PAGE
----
WHITMAN — After presiding over the swearing-in of a new police chief, deputy chief and police sergeant, Selectmen on Tuesday, Sept. 24 voted 4-0 to support only a statutory-based assessment formula for calculating school budgets.
“This isn’t a way to pick Hanson’s pockets,” said Selectman Randy LaMattina before the 4-0 vote. “This is a way that we should have known about. … I’m not saying anyone is wrong. I don’t know why that is, but I do know we have to fix it.” Selectmen Chairman Dr. Carl Kowalski was absent.
But first, there was the matter of promoting three WPD officials to new leadership positions within the department.
Whitman Town Hall Auditorium was filled with family members, friends and colleagues of Police Chief Timothy Hanlon, Deputy Chief Joseph Bombardier and Sgt. Patrick Burtt-Henderson as they were sworn in by Town Clerk Dawn Varley.
New badges were pinned on by Hanlon’s wife Lori; Bombardier’s wife Kim, as his father Paul looked on; and Burtt-Henderson’s wife Chrissie, who was accompanied by his dad Dave.
Hanlon had been appointed as chief by an Aug. 6 vote of the Board of Selectmen, subject to negotiation of a contract. They voted Tuesday to approve that contract and his appointment before Varley, who called her duty a great honor, swore him in.
Each ceremony was followed by warm and enthusiastic applause.
Selectmen had also voted to appoint Bombardier as deputy chief on Aug. 6, also subject to negotiation of a contract, approving his contract and appointment Tuesday.
“Joe and I went to school together,” Varley said before administering his oath. “He’s a year older than me,” she joked, adding, “Joe was always wiser. I’m very, very proud to be swearing you in.”
Burtt-Henderson took his oath of office after Selectmen voted to approve his contract and appointment. His initial appointment, too, had been voted Aug. 6, subject to negotiation of a contract.
Following the promotional ceremonies, Selectmen reconvened in their meeting room to address the balance of their agenda.
The board adjourned before addressing whether to appoint two members to a new regional agreement committee. The School Committee voted to form the panel renegotiating the assessment formula [see related story, page one]. That committee must wait until after Hanson Town Meeting voters decide on an Oct. 7 warrant article on revoking a past vote in support of a revised regional agreement. Whitman Selectmen meet next on Tuesday, Oct. 8.
Town Administrator Frank Lynam reported to the board that he and Selectman Randy LaMattina, who chairs the town’s Budget Override Evaluation Committee, have spent a great deal of time working on the issue and communicating with the Department of Elementary and Secondary Education. LaMattina has also been talking with Superintendent of Schools Jeffrey Szymaniak and School Committee members.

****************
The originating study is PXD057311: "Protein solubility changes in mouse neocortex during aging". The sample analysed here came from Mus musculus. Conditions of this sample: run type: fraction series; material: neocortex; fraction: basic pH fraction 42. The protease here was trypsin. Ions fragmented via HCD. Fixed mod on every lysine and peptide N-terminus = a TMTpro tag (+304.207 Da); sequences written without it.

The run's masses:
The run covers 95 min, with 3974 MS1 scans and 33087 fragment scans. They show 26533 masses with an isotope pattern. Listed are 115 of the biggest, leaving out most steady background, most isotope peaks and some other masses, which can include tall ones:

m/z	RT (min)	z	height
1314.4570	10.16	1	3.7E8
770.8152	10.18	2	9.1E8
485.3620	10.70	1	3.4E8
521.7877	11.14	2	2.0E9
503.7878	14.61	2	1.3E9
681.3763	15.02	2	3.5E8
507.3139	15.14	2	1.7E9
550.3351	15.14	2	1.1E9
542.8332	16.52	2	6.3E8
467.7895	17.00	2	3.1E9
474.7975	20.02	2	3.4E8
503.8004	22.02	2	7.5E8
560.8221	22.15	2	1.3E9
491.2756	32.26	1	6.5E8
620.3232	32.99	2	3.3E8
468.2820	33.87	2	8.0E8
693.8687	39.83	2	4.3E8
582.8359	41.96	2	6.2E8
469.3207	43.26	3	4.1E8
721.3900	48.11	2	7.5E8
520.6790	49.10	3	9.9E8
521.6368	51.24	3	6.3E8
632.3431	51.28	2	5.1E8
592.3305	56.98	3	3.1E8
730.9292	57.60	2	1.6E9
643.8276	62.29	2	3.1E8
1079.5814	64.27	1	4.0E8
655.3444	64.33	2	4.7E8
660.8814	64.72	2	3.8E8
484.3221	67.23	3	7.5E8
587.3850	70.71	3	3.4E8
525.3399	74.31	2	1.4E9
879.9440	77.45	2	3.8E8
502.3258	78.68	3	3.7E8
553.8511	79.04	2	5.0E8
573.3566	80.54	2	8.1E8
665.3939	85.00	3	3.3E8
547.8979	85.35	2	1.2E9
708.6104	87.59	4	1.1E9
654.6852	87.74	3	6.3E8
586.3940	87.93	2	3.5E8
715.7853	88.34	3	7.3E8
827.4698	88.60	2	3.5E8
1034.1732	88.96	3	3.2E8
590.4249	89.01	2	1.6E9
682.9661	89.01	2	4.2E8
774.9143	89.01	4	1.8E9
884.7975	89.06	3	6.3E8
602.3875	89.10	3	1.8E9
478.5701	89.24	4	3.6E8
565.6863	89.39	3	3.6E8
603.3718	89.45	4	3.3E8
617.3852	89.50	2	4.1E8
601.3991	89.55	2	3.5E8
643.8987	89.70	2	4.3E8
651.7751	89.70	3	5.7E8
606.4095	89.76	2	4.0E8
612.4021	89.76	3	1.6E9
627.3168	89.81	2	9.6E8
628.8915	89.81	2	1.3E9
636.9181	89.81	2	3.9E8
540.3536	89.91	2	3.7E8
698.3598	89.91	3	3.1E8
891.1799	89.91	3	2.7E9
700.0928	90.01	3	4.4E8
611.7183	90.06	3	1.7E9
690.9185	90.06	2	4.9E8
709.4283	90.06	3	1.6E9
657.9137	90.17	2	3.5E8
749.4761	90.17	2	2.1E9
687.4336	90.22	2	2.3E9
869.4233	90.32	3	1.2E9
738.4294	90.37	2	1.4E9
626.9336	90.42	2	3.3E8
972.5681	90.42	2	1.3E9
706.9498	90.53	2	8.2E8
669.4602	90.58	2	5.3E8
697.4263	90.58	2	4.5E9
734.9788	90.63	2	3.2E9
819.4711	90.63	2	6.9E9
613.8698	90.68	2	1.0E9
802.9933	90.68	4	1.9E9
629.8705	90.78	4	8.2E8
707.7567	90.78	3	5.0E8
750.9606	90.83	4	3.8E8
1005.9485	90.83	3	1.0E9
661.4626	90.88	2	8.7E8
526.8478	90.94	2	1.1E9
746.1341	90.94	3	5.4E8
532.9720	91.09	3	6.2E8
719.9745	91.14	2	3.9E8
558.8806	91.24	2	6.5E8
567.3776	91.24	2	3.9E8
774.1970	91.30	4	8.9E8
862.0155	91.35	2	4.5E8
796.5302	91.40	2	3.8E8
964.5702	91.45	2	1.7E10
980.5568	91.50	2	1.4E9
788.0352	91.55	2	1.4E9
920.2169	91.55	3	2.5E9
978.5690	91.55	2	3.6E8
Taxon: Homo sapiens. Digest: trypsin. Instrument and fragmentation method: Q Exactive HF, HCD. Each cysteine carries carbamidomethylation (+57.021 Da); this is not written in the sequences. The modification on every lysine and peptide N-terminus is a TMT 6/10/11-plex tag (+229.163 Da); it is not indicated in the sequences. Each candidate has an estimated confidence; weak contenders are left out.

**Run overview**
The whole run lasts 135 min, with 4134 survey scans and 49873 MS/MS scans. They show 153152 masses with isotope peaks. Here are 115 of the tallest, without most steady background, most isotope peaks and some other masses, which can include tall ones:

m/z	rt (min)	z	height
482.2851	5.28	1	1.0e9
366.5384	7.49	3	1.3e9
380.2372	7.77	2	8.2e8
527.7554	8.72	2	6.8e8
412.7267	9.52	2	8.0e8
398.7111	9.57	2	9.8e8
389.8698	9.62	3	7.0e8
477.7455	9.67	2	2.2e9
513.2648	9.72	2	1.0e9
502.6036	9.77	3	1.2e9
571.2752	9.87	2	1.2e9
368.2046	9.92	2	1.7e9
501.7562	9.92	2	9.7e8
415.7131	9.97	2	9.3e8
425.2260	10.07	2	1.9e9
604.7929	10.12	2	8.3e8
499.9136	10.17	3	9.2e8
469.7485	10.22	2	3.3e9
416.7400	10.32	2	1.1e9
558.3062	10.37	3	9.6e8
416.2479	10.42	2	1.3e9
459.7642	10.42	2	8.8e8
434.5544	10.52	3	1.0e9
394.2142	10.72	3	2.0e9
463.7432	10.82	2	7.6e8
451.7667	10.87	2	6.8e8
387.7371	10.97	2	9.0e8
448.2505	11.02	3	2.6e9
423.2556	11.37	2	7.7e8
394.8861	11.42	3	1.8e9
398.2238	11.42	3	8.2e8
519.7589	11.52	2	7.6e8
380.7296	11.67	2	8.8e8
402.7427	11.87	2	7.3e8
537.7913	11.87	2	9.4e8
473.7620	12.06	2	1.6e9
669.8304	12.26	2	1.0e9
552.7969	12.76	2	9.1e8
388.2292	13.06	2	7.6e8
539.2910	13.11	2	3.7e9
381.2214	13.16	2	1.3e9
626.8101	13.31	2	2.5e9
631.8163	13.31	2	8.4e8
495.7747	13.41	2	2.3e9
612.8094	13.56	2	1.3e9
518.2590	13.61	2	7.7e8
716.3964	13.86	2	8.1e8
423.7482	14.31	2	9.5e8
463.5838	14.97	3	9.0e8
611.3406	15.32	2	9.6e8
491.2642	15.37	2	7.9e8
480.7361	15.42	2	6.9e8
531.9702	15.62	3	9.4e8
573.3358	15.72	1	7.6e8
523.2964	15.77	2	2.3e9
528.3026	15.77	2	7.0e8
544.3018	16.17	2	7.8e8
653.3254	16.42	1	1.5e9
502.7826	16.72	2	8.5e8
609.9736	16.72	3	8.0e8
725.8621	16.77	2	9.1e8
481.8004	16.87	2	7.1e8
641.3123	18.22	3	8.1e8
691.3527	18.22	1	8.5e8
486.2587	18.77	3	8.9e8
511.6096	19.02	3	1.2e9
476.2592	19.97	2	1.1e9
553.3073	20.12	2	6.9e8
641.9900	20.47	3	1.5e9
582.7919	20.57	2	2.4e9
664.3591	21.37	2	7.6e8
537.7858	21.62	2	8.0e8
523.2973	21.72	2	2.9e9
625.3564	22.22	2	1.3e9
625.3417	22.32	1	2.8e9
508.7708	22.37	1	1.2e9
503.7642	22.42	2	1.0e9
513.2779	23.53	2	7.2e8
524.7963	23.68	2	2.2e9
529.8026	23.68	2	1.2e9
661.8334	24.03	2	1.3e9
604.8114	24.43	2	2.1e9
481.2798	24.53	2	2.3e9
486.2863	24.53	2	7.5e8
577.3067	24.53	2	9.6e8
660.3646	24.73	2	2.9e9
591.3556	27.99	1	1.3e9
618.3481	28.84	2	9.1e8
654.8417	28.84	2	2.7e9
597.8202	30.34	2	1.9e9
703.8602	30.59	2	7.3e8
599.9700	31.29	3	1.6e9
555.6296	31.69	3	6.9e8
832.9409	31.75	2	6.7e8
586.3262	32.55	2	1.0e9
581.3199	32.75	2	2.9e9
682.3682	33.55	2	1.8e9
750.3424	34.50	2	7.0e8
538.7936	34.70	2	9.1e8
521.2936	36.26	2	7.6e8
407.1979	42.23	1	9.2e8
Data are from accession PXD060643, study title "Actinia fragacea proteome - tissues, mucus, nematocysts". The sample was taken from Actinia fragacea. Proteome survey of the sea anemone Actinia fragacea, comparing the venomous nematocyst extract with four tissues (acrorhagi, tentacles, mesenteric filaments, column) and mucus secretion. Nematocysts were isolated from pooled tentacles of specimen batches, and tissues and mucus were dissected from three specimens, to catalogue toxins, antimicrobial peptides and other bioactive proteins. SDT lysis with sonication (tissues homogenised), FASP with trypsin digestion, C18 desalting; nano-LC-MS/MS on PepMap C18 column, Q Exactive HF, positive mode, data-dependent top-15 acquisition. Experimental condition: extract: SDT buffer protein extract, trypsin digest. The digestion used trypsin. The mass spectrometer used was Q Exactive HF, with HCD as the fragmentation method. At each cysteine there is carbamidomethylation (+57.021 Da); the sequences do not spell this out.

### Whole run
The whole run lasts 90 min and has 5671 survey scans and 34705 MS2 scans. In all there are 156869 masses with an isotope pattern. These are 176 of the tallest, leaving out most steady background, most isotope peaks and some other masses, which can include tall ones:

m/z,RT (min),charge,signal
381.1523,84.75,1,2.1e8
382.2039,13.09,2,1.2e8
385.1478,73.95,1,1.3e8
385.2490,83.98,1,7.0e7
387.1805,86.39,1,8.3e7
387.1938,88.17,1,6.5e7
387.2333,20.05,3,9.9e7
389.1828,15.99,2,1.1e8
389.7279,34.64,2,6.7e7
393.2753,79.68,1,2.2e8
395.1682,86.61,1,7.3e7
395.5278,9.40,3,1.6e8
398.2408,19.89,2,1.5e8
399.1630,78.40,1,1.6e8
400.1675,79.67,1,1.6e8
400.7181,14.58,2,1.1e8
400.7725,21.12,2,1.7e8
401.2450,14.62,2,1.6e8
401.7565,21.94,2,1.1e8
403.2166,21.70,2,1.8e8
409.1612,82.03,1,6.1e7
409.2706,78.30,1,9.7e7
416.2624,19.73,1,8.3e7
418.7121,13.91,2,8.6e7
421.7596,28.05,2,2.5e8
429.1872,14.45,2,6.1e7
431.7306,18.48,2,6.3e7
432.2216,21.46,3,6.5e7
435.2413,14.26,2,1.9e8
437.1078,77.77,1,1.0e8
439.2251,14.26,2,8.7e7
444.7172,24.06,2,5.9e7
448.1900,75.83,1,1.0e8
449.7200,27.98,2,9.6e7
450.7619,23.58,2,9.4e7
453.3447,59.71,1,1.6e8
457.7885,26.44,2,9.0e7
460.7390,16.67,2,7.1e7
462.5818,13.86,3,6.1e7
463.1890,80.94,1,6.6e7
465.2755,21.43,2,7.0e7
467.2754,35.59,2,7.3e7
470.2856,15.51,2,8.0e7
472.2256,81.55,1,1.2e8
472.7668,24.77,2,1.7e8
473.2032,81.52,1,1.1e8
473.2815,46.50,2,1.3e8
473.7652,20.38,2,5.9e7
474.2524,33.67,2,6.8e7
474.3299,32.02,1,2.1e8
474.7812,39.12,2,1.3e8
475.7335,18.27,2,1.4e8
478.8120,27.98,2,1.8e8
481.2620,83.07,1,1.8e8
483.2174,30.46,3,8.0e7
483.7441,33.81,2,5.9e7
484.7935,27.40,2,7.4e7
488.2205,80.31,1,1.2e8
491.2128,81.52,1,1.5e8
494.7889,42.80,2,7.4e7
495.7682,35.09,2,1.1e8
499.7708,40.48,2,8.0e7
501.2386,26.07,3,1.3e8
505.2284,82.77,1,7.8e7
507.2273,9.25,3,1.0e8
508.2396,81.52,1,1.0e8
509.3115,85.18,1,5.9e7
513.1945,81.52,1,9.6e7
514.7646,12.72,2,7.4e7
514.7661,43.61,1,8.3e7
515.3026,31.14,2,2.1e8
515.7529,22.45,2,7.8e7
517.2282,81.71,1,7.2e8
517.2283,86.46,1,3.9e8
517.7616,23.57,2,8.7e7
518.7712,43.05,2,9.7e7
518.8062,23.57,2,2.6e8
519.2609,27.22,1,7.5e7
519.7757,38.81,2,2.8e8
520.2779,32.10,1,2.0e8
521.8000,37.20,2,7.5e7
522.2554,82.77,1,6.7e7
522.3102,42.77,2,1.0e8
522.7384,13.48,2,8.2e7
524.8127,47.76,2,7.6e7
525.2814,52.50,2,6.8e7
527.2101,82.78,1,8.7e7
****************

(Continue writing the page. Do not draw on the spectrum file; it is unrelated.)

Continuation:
“The district can follow an existing agreement that specifies the way to assess each town for its share of the operating budget, or you can use the statutory method, which from DESE is the preferred method,” Lynam said. “The method that the state intends for regions to use is the statutory method.”
That formula calculates the financial ability of each member town in a district, establishes what the aid for each town will be as the starting point under the statutory formula created as part of the Education Reform Act in 1993. The 1991 agreement calculates assessments based on student population — of which 59.88 percent are from Whitman — under the alternative formula.
“Over the years, we have continued to assess each town based solely on student count,” Lynam said. “It’s not the intent of the statute or the regulations promulgated by DESE.”
He said no matter what formula is selected, it will not change the system, but it will affect the share of the budget borne by each town.
LaMattina said Education Reform set up a situation in which a school district could choose a formula.
“What they said is not incorrect,” he said. “Yes, there is an alternative method. Is that a legal method? Yes, it is. The argument that Whitman is saying is that there are two methods annually … The state actually recommends and puts it in place that makes it impossible not to use the statutory method. It is actually a fallback method when, and if, you ever got to a super town meeting.”